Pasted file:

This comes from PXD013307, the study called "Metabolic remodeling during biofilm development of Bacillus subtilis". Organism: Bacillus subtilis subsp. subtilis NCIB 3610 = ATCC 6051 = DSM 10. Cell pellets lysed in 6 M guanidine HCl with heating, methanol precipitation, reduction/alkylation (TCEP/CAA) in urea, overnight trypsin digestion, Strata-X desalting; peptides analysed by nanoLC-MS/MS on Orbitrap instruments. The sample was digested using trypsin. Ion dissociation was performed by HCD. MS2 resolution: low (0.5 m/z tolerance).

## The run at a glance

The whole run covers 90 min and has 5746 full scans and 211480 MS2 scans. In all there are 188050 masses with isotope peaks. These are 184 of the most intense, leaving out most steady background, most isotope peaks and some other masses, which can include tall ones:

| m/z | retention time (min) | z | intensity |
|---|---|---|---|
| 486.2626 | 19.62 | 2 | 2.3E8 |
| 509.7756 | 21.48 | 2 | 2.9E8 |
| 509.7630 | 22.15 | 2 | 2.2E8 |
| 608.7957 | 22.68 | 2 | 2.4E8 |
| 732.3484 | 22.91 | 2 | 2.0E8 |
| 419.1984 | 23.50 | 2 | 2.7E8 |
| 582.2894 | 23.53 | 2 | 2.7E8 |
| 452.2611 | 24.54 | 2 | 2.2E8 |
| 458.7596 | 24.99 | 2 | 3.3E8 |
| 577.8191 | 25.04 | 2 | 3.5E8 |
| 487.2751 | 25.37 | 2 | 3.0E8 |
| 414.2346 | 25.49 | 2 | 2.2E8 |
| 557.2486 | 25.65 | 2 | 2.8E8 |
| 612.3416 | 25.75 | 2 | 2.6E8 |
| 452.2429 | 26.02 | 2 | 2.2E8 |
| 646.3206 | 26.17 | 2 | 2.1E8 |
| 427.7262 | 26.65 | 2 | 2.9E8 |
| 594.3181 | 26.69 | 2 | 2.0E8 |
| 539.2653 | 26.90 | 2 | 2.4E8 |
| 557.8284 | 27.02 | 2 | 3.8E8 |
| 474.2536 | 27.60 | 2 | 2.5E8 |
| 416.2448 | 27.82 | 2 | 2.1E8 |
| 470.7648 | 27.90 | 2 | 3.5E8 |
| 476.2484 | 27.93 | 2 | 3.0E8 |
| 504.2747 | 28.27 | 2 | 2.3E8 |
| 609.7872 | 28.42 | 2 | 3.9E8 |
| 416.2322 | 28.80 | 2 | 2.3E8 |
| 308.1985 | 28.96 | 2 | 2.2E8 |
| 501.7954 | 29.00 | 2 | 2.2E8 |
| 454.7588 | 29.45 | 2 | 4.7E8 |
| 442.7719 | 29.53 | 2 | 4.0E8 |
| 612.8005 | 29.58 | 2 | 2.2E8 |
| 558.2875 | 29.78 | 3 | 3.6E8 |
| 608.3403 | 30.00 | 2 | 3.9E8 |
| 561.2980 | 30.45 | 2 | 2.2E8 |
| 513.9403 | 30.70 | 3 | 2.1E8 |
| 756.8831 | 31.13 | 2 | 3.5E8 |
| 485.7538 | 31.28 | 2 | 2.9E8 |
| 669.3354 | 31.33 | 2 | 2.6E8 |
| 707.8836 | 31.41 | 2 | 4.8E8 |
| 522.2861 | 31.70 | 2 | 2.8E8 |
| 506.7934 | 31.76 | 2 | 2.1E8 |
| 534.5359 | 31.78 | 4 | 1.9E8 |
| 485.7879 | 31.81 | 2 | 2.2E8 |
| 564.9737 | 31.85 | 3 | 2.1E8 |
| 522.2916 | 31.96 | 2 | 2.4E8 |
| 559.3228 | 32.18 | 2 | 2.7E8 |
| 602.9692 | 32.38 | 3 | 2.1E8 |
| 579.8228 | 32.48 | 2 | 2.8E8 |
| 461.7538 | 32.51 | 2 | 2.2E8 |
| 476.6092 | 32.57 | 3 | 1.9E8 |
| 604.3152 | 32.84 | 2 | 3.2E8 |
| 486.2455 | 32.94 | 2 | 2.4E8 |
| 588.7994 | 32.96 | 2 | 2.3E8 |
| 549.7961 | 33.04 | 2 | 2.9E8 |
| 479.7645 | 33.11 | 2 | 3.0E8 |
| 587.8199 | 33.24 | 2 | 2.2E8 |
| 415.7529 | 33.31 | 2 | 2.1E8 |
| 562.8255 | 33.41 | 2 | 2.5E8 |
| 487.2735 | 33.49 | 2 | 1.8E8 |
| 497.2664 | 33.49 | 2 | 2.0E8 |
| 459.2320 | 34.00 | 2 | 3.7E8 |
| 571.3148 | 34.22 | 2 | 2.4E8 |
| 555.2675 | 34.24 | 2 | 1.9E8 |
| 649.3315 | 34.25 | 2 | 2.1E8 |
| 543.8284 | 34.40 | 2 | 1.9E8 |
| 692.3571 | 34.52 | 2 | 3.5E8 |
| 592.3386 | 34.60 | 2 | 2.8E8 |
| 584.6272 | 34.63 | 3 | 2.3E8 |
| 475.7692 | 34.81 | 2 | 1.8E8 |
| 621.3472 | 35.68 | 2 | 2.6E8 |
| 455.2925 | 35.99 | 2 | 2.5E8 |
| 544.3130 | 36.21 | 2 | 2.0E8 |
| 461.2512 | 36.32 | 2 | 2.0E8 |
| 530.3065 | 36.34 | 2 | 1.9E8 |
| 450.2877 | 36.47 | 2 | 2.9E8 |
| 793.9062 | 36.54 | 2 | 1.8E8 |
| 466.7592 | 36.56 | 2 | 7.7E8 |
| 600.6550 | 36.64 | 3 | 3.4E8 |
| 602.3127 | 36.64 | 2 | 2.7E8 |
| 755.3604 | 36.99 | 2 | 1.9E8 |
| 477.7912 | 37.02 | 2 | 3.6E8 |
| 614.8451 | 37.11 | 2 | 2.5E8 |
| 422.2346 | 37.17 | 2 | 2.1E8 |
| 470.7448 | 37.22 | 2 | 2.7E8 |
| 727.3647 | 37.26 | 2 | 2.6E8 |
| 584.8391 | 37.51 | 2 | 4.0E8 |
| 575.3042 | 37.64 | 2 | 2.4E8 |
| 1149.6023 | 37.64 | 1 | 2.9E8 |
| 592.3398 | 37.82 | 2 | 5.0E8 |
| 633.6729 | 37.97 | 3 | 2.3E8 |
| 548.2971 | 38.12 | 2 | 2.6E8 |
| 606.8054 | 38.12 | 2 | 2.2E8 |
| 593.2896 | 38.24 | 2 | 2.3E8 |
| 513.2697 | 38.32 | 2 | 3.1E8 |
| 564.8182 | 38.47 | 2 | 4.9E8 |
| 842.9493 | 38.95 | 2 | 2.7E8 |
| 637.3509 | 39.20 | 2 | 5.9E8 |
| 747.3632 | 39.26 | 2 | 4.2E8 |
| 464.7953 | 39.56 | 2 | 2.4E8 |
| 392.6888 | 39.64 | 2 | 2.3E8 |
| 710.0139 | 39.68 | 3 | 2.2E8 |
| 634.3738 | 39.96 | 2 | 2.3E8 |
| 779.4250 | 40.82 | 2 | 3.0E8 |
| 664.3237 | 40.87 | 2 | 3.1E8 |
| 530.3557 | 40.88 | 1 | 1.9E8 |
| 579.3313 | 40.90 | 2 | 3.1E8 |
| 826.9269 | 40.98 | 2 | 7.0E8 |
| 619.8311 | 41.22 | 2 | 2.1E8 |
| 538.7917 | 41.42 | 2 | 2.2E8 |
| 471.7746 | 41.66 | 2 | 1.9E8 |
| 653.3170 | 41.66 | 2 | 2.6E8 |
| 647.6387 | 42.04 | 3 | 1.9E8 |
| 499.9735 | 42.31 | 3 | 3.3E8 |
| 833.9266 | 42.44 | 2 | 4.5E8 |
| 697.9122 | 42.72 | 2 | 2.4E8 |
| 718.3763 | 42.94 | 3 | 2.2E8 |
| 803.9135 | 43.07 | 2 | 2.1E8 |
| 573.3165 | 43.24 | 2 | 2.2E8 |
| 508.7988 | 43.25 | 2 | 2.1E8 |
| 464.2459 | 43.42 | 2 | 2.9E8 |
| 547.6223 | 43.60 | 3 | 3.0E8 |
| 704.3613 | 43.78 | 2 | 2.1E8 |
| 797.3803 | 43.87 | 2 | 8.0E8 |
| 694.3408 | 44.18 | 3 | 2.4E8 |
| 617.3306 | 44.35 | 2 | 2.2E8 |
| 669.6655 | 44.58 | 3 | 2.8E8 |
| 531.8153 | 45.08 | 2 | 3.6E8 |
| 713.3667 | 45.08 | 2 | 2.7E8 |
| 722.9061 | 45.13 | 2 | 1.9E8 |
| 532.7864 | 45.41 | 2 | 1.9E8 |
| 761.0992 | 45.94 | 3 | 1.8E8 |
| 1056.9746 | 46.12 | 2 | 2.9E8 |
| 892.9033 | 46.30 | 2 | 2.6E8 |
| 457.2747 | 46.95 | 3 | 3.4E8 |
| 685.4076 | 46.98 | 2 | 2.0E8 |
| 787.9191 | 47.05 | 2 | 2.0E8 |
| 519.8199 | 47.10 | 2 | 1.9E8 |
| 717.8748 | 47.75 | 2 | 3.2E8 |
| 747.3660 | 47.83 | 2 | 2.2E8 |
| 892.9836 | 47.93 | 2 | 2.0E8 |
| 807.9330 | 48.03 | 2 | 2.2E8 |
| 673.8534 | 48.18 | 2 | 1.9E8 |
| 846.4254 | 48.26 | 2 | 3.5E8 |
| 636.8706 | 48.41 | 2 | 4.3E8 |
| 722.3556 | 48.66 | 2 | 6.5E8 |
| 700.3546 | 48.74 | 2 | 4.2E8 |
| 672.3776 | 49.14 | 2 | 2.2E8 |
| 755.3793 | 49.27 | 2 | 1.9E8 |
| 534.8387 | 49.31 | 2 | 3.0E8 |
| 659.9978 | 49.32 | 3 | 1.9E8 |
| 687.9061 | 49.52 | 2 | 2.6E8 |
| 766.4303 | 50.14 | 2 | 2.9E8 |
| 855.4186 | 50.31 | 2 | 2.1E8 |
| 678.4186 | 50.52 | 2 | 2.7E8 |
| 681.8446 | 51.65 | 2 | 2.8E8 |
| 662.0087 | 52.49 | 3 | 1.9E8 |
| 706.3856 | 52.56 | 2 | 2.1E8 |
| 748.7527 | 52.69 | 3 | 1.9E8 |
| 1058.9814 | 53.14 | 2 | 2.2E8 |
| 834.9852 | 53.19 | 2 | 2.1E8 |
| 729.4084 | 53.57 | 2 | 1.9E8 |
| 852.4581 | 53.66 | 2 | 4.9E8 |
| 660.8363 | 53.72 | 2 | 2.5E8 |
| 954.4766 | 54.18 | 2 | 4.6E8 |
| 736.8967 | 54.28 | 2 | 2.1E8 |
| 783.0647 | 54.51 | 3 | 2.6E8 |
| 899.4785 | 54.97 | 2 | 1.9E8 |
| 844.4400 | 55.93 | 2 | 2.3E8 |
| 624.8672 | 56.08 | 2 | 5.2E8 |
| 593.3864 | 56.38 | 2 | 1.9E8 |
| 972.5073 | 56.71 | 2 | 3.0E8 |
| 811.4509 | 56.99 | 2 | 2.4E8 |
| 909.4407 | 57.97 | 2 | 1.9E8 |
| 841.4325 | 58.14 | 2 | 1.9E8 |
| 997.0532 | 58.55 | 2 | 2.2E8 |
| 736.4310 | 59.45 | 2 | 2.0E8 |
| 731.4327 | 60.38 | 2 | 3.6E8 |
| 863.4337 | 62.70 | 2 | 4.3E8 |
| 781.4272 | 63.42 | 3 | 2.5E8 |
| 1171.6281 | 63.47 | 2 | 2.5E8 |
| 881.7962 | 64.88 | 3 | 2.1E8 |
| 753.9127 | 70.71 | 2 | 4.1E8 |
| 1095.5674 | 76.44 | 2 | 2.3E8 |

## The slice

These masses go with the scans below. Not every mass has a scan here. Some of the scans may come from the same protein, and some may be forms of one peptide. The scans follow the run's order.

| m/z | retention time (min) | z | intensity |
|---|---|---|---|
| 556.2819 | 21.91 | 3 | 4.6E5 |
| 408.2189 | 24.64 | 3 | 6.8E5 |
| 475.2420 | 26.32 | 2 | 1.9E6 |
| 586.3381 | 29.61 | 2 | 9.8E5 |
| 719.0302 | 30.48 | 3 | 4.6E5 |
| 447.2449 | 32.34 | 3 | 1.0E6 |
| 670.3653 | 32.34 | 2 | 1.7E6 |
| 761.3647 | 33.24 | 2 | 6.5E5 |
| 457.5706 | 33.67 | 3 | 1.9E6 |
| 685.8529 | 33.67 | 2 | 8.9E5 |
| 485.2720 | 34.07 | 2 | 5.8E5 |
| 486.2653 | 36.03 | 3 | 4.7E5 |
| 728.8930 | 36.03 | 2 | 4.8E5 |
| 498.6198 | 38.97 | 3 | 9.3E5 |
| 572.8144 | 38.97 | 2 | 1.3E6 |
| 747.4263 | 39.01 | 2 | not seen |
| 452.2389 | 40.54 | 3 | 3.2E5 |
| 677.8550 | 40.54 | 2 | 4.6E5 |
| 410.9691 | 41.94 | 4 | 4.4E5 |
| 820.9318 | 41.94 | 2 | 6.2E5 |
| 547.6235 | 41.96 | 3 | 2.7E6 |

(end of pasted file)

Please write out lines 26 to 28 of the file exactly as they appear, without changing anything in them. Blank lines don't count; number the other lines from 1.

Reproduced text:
| 474.2536 | 27.60 | 2 | 2.5E8 |
| 416.2448 | 27.82 | 2 | 2.1E8 |
| 470.7648 | 27.90 | 2 | 3.5E8 |